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SUPREME COURT OF CANADA

 

Citation: Fundy Settlement v. Canada, 2012 SCC 14, [2012] 1 S.C.R. 520

Date: 20120412

Docket: 34056, 34057

 

 

Between:

St. Michael Trust Corp., as Trustee of the Fundy Settlement

Appellant

and

Her Majesty The Queen

Respondent

And Between:

St. Michael Trust Corp., as Trustee of the Summersby Settlement

Appellant

and

Her Majesty The Queen

Respondent

 

 

Coram: LeBel, Deschamps, Fish, Abella, Rothstein, Moldaver and Karakatsanis JJ.

 

Reasons for Judgment:

(paras. 1 to 19)

The Court

 

 

 


 


Fundy Settlement v. Canada, 2012 SCC 14, [2012] 1 S.C.R. 520

St. Michael Trust Corp., as Trustee of

the Fundy Settlement                                                                                       Appellant

v.

Her Majesty The Queen                                                                               Respondent

‑ and ‑

St. Michael Trust Corp., as Trustee of

the Summersby Settlement                                                                              Appellant

v.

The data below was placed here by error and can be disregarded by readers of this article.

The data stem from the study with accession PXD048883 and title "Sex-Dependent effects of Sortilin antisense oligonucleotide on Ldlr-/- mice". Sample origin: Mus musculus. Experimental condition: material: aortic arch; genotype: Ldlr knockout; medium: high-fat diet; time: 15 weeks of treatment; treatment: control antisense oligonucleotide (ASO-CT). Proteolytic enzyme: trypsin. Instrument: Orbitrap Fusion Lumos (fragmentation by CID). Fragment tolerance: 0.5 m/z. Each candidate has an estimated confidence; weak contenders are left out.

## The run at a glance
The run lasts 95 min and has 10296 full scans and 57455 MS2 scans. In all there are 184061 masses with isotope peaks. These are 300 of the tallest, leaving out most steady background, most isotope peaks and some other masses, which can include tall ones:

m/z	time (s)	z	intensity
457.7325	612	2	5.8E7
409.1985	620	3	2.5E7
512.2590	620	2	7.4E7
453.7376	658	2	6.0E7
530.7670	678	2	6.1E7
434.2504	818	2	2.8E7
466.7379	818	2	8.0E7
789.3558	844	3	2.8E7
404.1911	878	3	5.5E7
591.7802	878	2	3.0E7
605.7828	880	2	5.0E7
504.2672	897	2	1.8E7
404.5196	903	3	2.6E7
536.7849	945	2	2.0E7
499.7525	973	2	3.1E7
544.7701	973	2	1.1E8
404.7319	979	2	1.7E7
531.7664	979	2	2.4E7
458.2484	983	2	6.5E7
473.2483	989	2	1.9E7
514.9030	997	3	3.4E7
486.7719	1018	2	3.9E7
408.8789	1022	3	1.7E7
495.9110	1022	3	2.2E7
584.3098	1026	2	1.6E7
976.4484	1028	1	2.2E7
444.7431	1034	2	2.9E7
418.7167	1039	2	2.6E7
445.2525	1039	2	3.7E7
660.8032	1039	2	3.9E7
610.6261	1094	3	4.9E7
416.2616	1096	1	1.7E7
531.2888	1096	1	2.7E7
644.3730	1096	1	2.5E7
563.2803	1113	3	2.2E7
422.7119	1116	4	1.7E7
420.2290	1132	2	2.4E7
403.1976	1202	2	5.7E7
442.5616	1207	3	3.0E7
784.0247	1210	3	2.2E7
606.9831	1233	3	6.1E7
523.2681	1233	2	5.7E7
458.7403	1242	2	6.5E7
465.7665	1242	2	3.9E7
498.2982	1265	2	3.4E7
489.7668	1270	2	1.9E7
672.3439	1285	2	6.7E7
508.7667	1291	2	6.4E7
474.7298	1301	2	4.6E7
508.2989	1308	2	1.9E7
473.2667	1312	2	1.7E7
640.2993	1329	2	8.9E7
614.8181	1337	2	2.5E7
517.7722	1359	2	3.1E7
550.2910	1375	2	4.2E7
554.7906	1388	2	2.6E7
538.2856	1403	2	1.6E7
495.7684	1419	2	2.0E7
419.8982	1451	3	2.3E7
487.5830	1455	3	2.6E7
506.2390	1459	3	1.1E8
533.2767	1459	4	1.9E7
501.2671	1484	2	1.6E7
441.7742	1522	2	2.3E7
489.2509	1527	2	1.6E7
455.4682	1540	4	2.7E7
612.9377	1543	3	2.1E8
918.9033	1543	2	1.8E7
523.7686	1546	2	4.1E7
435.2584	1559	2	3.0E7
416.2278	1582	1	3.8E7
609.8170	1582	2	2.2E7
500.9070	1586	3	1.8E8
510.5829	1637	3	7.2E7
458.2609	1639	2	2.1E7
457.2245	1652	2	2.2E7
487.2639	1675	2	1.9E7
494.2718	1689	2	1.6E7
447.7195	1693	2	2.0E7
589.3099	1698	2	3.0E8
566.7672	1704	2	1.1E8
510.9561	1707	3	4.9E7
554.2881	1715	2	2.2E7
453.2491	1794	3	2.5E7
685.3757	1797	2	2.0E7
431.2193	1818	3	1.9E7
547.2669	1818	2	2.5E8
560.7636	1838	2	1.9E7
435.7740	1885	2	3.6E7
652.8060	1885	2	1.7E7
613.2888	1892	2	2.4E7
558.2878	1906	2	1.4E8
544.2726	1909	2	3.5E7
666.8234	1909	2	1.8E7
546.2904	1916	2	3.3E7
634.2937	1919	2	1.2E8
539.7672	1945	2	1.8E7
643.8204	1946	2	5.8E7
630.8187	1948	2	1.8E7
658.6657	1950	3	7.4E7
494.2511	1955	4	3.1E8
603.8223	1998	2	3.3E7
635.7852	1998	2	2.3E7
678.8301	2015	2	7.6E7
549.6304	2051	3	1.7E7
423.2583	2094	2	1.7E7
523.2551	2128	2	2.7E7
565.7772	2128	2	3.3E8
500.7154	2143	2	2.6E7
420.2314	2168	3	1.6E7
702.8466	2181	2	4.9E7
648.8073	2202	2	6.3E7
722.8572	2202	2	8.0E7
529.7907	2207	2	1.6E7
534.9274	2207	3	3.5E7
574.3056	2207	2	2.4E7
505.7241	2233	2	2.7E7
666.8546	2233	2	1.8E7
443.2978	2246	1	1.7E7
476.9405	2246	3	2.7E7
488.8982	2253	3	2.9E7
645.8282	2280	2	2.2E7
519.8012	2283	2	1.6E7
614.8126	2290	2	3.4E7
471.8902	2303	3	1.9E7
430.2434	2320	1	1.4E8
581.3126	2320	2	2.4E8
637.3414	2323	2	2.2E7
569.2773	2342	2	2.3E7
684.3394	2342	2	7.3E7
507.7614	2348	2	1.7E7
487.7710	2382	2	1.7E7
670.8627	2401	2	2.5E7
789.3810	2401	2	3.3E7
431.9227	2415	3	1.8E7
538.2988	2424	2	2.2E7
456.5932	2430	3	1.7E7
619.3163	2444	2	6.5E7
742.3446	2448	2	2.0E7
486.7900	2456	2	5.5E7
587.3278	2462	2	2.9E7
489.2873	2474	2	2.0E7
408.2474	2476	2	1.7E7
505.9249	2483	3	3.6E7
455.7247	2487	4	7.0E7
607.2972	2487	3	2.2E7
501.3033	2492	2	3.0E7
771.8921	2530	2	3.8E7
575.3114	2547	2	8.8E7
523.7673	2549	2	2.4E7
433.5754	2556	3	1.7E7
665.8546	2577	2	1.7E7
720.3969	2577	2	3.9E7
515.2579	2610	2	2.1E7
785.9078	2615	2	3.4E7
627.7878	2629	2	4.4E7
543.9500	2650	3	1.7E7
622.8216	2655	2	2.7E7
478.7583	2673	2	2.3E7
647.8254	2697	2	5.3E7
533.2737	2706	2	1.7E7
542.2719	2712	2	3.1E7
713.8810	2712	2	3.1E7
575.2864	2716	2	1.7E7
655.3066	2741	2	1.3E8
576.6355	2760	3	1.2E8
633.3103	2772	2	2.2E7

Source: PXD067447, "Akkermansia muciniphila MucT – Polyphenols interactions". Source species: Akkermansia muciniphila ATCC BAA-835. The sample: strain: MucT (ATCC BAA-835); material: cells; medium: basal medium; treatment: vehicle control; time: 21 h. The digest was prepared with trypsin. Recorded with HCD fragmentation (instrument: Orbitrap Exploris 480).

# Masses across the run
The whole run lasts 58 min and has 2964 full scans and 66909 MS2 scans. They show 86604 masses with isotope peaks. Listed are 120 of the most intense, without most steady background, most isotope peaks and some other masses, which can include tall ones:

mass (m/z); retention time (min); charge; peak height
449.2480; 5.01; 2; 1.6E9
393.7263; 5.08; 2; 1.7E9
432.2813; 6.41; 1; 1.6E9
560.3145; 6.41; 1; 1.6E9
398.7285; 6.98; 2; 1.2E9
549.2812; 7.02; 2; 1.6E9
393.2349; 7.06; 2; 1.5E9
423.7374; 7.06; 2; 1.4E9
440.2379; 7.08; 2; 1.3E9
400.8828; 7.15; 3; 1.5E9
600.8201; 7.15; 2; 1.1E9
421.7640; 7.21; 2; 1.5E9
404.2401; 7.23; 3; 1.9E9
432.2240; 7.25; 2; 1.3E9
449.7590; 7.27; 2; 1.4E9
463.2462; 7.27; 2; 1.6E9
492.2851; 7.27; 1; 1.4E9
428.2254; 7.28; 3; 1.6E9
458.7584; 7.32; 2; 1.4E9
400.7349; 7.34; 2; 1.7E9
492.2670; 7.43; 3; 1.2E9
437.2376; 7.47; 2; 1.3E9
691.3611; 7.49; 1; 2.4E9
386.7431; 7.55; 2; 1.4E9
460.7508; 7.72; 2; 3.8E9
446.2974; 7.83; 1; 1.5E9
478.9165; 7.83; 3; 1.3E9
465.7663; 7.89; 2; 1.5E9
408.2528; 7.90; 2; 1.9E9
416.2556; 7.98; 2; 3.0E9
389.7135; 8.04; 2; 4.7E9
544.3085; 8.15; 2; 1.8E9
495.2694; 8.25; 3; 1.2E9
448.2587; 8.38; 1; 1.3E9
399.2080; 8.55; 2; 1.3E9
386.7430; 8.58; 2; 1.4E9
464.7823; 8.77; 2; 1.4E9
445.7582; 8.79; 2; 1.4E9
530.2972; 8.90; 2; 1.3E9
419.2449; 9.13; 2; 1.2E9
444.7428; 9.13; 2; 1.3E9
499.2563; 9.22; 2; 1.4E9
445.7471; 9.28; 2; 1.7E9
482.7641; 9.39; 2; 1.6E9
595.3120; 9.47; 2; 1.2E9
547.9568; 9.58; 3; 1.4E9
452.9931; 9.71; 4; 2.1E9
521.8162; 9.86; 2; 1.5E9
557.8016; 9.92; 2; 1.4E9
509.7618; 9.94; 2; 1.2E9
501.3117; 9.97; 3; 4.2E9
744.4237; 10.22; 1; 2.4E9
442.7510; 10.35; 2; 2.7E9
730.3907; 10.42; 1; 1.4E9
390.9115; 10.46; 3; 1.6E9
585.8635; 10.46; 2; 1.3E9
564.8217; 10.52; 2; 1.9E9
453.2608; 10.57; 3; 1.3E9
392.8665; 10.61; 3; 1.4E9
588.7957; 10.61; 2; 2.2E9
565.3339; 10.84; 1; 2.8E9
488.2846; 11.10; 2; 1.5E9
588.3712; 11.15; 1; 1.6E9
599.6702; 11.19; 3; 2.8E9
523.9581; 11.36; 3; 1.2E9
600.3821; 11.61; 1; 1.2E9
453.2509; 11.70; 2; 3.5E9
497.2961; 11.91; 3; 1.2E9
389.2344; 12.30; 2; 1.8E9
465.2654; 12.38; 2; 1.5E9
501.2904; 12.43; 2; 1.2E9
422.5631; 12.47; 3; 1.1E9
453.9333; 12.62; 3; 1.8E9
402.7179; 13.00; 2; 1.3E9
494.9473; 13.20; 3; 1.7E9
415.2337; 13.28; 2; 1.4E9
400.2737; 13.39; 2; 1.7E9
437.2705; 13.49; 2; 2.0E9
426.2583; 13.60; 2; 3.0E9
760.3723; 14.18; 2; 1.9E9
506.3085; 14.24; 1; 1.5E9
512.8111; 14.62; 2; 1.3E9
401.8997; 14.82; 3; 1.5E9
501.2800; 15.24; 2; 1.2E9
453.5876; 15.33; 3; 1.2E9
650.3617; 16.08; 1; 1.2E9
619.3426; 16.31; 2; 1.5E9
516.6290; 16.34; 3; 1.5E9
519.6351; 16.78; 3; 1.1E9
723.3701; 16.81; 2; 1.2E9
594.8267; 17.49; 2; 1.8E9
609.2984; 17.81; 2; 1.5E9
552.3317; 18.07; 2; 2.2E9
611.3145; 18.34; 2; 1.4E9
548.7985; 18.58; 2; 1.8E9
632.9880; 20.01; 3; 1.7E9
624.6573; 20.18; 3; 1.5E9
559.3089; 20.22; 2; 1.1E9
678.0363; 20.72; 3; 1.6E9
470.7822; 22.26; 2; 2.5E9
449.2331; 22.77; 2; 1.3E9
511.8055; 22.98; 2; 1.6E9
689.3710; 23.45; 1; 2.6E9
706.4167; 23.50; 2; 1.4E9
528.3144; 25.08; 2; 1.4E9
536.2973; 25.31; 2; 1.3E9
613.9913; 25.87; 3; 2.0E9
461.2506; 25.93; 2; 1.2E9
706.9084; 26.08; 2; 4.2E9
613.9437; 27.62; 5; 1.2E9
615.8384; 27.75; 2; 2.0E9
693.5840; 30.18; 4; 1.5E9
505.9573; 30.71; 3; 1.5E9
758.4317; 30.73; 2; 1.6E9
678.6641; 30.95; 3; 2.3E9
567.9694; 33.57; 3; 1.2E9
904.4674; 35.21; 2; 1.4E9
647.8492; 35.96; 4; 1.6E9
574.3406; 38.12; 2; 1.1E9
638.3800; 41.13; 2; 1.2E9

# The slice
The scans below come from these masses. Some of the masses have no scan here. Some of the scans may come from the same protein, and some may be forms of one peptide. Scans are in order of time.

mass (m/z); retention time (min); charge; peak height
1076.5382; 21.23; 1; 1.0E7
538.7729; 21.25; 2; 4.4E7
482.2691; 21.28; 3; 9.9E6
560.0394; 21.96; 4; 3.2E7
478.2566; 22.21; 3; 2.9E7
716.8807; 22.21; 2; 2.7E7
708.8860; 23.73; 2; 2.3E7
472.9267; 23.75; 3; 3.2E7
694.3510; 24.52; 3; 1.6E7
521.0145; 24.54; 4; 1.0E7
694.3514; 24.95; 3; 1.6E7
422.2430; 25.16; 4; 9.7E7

Her Majesty The Queen                                                                               Respondent

Indexed as:  Fundy Settlement v. Canada

2012 SCC 14

File Nos.:  34056, 34057.

2012:  March 13; 2012:  April 12.

Present:  LeBel, Deschamps, Fish, Abella, Rothstein, Moldaver and Karakatsanis JJ.

on appeal from the federal court of appeal

                    Taxation — Income tax — Trusts — Residence — Trusts held by corporation resident in Barbados — Beneficiaries of trusts resident in Canada — Central management and control of trusts carried out by main trust beneficiaries in Canada — Trustee seeking return of amounts withheld on account of Canadian tax from capital gains realized by trusts on sale of shares in Canada — Whether trusts are resident in Canada for taxation purposes.

                    Held:  The appeals should be dismissed.